The only postscript I would wish to add to my substantive judgment on this point is that at the heart of this case, as with so many family cases, lies a human tragedy: the premature and unconsidered birth of a disabled child, and a mother who is plainly incapable of caring for her, however much she may want to. However, the danger of the mother’s approach, reinforced as it has been, in my judgment, by Mr Hemming’s partial and tendentious advice, is that it has been entirely adult focused. Not once in his argument did he mention the welfare of KP. His emphasis, and that of RP was entirely on her rights and the alleged wrongs which had been done to her.
Sadly, subsequent experience of Hemming’s antics in the case of Vicky Haigh and in this present case tends to suggest that even this withering assessment of Hemming’s primary concerns when dealing with matters relating the family court system and, more recent, the Court of Protection, is overly generous as it seems to me, at least, that any concerns he may profess to have for the rights and well-being of the individuals he purports to advocate for are wholly secondary to his greatest passion in life – his own ego.
11 thoughts on “One Flew Over The Hemming’s Nest”
Great stuff, Unity. You’re right: it beggars belief that he’s cast this, even in rhetorical terms, as having been about whether A was “too stupid” to consent to surgery. Of course coining handy slogans can be useful in campaigning (as we’ve seen with “forced caesarian”), so maybe he thinks using the “too stupid” tag will assist his cause.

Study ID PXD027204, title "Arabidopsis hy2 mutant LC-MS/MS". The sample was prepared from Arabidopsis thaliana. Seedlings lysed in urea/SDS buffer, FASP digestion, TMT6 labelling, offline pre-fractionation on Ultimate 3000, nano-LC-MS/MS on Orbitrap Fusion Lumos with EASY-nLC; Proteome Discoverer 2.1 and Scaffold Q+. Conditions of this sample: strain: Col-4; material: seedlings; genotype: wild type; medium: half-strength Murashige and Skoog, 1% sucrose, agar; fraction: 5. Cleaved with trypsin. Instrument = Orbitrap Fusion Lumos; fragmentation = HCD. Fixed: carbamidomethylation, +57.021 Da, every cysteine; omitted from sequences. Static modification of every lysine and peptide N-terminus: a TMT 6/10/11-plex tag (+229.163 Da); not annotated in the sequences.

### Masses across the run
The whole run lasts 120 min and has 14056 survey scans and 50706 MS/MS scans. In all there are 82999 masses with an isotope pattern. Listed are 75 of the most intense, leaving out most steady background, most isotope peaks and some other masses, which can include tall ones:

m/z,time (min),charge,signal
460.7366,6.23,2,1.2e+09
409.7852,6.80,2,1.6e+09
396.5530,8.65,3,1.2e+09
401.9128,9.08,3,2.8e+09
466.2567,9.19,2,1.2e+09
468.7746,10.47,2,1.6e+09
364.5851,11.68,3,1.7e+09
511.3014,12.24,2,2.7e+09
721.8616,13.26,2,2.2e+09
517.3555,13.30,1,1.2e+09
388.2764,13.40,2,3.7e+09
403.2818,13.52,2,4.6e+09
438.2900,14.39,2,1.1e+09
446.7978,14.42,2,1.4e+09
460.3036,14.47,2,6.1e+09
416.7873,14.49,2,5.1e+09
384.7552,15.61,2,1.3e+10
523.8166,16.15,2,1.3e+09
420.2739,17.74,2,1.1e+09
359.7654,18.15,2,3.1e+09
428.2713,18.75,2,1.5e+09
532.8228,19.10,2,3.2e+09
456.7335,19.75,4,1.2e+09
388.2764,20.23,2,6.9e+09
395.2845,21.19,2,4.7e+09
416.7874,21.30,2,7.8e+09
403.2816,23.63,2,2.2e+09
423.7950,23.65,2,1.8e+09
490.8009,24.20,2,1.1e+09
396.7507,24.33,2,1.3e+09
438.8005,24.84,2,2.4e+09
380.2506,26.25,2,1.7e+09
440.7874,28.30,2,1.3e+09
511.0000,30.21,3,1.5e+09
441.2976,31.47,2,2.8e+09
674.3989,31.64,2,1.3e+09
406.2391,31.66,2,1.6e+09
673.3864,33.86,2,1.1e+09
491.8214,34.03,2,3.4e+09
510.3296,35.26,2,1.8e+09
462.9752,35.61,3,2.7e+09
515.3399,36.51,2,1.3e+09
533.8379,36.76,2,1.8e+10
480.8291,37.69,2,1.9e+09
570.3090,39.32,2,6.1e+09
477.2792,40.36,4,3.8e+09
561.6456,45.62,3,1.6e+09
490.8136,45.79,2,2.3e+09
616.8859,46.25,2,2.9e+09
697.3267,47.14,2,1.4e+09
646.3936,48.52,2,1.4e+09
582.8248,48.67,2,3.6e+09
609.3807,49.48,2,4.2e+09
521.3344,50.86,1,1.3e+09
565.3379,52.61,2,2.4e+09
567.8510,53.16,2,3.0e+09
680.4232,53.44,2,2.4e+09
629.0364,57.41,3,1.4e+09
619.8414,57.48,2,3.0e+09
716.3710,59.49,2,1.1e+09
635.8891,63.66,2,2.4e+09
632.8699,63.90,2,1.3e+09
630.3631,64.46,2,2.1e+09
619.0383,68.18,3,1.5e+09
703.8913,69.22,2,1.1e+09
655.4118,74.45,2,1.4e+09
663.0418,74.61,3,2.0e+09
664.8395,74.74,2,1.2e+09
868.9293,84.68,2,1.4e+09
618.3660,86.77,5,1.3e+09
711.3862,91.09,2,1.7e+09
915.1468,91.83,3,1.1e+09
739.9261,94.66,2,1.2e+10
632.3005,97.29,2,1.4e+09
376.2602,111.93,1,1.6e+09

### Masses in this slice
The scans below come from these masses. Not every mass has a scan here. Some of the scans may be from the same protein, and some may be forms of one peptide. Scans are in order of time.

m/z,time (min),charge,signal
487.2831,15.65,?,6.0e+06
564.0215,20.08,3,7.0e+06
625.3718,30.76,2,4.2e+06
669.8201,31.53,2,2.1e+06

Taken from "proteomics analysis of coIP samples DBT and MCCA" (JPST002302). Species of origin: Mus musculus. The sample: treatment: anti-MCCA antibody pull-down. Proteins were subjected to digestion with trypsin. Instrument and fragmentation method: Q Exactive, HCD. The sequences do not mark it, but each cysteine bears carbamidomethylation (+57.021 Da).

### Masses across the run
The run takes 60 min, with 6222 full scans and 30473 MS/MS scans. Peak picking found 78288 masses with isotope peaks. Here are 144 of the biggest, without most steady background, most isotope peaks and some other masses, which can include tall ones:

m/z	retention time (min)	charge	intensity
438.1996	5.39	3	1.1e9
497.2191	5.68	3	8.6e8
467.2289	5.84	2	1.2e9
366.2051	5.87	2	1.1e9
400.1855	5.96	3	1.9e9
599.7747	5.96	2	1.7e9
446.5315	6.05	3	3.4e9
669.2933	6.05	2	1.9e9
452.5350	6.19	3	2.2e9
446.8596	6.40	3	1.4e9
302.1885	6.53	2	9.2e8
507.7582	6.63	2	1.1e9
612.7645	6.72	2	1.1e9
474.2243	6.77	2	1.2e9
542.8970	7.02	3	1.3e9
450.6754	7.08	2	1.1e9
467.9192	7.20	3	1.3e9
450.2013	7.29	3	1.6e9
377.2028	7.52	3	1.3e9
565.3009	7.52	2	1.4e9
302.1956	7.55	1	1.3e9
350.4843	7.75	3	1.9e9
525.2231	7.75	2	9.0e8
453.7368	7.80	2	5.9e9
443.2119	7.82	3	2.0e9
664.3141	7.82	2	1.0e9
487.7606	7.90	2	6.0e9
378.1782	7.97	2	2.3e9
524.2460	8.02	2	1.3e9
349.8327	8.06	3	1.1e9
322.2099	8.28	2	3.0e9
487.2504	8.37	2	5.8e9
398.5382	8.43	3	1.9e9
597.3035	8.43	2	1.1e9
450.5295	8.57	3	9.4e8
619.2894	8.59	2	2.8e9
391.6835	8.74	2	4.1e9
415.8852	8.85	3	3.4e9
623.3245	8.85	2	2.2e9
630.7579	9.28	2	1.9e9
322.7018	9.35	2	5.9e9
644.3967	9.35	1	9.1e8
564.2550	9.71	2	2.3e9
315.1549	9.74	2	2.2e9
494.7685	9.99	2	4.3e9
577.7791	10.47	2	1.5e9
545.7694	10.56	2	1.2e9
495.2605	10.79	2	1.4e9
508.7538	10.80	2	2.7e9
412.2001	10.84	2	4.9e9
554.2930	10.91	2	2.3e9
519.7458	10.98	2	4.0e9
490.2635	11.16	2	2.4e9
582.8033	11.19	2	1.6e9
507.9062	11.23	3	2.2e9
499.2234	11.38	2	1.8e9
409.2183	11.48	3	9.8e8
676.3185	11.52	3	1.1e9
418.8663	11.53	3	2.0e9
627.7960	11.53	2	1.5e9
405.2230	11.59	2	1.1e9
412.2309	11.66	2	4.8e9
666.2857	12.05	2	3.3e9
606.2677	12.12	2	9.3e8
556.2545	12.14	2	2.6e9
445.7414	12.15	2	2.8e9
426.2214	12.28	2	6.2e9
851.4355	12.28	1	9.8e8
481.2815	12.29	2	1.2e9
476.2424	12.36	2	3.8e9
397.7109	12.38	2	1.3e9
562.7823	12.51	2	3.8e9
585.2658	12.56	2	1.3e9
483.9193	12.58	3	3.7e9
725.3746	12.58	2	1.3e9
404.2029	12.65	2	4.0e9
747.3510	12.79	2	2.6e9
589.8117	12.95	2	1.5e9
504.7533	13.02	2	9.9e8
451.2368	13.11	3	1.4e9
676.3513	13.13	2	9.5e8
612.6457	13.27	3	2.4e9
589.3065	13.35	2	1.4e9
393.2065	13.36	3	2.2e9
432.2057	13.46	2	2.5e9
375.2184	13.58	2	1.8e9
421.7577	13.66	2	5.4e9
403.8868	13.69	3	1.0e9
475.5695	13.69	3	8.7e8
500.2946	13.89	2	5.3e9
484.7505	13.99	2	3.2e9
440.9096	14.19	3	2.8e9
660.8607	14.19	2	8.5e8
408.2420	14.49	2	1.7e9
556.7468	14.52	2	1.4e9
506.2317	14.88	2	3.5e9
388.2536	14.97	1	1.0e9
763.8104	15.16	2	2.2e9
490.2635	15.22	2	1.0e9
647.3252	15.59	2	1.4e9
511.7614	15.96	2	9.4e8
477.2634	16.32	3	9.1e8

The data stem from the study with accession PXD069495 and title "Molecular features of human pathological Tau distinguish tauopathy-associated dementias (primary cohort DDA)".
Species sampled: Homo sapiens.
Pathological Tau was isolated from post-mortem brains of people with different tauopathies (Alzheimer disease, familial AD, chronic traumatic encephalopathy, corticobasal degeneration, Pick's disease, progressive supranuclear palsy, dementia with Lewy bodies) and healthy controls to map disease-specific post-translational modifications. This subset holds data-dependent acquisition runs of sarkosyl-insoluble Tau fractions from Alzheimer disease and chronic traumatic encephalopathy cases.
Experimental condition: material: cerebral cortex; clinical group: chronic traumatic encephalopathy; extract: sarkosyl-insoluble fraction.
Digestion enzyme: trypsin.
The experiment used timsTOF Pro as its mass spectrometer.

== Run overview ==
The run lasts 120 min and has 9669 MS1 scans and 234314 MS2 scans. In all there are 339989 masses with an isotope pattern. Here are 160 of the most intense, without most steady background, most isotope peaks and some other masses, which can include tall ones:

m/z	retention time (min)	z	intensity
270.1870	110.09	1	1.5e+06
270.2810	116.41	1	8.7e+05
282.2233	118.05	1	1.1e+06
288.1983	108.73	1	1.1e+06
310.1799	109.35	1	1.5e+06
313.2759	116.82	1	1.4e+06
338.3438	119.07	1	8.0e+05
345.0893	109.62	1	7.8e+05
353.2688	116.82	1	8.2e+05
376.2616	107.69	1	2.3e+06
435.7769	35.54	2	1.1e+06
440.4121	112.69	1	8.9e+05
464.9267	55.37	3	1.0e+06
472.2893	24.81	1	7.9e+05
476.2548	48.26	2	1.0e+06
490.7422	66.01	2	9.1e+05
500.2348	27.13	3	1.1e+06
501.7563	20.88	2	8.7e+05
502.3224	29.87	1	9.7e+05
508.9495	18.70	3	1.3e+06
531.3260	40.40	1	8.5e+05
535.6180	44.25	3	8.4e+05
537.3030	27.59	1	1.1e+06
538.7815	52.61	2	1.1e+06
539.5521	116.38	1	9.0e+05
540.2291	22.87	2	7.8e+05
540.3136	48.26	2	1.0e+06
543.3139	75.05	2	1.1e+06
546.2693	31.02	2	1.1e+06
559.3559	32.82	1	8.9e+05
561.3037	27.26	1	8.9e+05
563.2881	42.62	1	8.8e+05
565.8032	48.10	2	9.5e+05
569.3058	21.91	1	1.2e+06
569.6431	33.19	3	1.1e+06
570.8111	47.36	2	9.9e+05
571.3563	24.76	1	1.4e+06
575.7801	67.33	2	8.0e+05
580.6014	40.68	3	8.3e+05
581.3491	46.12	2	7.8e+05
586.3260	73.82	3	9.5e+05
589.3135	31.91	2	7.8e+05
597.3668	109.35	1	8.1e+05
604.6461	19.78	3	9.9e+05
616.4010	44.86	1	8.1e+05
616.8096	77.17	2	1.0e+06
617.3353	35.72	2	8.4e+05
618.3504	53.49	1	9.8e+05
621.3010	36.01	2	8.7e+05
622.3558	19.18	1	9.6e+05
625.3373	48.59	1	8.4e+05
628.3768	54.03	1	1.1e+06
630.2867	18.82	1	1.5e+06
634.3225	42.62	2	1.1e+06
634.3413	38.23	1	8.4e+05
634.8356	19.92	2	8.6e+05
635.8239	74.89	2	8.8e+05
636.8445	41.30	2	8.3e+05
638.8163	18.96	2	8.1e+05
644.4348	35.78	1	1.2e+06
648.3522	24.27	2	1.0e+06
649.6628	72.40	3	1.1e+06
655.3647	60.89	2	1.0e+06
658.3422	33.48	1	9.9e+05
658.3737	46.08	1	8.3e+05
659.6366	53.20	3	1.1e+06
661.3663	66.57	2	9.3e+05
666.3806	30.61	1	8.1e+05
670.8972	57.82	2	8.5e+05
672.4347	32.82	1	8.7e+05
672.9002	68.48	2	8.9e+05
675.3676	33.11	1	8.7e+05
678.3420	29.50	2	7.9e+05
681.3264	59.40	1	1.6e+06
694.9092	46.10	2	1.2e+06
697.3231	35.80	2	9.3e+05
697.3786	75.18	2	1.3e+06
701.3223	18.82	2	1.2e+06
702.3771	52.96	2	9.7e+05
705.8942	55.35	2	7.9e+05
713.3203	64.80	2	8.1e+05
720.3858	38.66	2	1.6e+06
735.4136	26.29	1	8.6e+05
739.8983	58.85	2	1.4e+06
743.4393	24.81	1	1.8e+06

You mention that the two previous caesarean sections were “elective”, suggesting that the term means the mother may have chosen such deliveries. “Elective” in most cases simply means that the operation has been planned, and was not an emergency. It may be relevant that Italy notoriously has the highest caesarean section rate in Europe (39%) but a survey of women’s views showed that 80% would prefer a vaginal birth.
Jean Robinson, President ,Association for Improvements in the Maternity Services
In terms of the this case I think her prior history of having had 2 c-sections is relevant only to the extent that these would have increased the risk of complications arising had a natural birth been attempted.
From that point of view the fact that both were elective suggests that both would by way of a lateral lower uterine segment section rather than an emergency classical section, where the risks of uterine rupture had a natural birth been attempted could well have been even greater.